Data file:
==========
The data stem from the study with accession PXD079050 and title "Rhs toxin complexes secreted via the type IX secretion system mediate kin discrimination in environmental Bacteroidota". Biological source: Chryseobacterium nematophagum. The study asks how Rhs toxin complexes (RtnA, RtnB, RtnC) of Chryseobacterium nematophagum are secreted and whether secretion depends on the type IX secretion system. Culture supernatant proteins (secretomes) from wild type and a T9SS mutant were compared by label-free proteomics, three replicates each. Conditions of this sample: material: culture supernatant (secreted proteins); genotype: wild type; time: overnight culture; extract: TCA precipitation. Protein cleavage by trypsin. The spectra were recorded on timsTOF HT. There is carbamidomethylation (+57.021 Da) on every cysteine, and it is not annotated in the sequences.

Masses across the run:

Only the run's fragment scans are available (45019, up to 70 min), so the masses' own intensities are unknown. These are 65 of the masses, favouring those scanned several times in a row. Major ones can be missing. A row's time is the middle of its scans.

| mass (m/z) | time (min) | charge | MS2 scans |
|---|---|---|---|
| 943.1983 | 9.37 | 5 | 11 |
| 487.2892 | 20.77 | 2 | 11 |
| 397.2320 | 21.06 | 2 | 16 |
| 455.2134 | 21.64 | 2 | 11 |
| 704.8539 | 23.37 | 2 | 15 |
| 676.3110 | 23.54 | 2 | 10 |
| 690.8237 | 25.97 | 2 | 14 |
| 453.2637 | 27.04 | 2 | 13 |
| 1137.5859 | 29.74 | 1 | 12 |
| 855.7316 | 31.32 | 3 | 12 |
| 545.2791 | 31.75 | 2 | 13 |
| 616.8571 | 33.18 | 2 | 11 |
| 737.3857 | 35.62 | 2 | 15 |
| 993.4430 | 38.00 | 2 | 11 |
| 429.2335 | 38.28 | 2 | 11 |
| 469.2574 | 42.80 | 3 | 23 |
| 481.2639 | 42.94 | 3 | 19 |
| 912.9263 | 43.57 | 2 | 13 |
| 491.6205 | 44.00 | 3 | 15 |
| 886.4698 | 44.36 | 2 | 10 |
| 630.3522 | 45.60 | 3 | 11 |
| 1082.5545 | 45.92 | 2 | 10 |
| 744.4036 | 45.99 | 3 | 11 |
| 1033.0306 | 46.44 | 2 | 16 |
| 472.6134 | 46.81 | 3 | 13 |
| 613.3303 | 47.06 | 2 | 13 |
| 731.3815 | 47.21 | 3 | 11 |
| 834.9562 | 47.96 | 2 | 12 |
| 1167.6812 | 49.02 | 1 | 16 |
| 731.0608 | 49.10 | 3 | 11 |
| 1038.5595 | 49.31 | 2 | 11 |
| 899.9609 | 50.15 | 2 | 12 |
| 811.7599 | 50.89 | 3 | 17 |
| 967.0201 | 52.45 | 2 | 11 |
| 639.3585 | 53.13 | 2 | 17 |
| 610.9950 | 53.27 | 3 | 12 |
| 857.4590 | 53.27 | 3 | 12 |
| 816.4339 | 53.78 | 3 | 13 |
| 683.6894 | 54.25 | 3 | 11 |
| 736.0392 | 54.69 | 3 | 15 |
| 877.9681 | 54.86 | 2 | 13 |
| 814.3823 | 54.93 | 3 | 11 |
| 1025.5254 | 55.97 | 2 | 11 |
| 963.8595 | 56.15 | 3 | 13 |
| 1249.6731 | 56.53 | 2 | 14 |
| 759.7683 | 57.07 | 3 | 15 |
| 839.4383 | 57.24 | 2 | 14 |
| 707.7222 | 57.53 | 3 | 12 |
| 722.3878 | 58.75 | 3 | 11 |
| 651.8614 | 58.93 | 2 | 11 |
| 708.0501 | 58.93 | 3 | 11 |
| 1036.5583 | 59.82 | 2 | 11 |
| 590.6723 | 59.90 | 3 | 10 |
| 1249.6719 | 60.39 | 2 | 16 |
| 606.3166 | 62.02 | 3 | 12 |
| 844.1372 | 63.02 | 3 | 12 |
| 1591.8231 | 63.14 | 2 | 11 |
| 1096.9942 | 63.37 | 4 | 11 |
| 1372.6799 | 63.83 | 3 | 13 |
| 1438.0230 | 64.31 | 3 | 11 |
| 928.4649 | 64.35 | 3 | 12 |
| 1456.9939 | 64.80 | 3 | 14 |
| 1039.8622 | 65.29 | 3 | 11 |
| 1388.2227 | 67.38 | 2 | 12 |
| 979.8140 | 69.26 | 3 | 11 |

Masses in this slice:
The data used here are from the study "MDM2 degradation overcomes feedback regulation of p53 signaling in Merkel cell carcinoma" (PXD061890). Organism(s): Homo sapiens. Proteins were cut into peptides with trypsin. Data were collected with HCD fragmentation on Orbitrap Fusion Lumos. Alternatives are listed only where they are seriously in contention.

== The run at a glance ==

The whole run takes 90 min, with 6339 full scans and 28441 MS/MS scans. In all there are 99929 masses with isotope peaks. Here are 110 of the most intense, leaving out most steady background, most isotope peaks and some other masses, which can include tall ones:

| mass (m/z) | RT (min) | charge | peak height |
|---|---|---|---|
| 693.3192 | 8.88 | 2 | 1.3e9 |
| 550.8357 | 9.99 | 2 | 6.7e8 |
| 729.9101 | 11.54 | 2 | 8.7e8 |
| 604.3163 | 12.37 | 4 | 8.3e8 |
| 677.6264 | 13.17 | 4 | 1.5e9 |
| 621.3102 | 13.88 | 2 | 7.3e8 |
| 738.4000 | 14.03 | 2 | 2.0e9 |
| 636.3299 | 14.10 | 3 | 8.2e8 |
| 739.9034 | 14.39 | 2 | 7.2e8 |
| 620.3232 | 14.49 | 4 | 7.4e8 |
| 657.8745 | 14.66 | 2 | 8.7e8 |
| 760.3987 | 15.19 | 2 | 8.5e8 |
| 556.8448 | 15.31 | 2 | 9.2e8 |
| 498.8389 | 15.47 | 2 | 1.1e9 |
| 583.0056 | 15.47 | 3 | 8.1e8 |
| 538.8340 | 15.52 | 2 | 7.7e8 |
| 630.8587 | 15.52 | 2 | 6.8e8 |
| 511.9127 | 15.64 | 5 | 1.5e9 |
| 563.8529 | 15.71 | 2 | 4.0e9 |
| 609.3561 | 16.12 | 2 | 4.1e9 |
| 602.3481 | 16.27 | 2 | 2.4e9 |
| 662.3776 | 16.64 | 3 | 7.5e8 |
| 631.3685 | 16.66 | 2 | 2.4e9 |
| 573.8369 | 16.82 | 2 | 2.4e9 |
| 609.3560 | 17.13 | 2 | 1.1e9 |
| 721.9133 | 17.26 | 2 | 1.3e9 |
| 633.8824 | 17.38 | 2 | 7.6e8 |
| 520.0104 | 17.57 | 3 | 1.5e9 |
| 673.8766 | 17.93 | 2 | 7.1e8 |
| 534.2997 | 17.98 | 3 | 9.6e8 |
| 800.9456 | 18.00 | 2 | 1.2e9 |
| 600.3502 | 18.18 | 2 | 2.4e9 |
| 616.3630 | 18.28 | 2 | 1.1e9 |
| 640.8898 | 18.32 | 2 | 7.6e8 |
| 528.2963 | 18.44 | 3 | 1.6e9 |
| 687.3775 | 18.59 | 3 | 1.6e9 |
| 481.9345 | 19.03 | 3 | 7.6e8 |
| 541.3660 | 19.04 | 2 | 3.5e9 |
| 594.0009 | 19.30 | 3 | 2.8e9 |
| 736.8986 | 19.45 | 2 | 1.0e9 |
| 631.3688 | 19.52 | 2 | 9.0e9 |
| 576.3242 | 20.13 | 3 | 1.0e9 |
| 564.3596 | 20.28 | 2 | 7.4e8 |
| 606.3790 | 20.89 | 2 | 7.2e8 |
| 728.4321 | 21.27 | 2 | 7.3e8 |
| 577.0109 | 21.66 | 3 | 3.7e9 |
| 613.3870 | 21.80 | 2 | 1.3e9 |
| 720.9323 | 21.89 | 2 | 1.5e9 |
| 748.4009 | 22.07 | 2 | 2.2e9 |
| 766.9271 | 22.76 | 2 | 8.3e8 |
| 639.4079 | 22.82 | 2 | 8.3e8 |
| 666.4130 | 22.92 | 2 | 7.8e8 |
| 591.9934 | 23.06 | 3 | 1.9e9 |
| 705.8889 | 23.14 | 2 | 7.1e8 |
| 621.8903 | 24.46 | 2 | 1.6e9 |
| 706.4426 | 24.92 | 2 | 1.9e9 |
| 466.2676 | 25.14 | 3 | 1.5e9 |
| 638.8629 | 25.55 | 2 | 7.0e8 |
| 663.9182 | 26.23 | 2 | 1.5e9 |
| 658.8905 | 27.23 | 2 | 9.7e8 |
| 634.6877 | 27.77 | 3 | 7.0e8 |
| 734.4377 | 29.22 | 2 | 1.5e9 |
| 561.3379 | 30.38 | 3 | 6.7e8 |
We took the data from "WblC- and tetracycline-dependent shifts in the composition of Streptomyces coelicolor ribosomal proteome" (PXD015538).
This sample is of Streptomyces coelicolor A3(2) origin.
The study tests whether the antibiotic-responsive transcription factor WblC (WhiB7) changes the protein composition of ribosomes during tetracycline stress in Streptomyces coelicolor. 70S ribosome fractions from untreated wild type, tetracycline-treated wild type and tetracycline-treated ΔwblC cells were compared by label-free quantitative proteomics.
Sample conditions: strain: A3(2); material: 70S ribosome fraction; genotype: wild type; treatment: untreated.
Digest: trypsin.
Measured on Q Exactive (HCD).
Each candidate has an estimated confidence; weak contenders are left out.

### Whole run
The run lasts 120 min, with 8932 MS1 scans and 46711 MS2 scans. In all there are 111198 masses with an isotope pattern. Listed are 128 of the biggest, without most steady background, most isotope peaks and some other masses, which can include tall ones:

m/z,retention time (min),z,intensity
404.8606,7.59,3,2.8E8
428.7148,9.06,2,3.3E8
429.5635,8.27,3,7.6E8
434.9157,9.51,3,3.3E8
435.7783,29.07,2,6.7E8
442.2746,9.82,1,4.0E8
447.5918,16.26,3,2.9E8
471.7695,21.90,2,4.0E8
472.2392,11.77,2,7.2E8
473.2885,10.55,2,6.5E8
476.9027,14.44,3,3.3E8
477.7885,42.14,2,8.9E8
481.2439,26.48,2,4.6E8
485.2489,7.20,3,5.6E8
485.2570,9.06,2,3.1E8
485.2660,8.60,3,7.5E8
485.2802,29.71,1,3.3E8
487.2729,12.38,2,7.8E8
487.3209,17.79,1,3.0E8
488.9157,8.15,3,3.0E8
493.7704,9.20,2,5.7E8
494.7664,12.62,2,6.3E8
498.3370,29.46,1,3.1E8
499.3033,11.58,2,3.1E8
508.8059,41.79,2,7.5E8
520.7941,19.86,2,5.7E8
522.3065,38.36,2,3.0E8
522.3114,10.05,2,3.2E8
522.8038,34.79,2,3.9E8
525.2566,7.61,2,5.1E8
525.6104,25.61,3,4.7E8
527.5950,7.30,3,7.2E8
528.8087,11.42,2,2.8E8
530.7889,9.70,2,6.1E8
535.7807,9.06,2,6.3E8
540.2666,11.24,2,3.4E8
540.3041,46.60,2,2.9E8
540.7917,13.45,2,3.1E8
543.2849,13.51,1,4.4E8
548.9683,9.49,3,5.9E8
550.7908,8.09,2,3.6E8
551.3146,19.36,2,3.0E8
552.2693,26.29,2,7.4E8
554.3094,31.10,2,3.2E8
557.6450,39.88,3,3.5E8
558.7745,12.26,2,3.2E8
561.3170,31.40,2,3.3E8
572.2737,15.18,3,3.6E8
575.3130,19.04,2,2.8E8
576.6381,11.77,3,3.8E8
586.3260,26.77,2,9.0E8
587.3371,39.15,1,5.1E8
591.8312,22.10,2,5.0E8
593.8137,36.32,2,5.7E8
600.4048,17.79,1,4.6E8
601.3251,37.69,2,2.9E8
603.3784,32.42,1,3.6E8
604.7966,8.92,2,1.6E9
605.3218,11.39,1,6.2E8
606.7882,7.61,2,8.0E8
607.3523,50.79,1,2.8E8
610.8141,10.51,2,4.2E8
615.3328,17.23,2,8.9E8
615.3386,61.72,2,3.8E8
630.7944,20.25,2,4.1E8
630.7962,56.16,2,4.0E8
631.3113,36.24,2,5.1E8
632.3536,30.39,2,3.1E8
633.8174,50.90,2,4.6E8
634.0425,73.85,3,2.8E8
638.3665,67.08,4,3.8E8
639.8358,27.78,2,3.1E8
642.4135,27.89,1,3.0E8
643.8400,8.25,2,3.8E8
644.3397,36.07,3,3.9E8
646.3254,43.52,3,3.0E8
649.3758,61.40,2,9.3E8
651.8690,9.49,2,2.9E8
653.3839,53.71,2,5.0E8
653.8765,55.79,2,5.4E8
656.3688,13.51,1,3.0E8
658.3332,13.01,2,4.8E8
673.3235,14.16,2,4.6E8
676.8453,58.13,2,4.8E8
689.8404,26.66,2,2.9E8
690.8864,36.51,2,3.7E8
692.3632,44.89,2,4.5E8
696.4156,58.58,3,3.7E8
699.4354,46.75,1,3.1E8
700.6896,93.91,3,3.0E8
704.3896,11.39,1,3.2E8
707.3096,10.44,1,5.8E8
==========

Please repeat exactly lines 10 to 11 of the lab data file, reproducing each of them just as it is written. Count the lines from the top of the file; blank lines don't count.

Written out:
| 704.8539 | 23.37 | 2 | 15 |
| 676.3110 | 23.54 | 2 | 10 |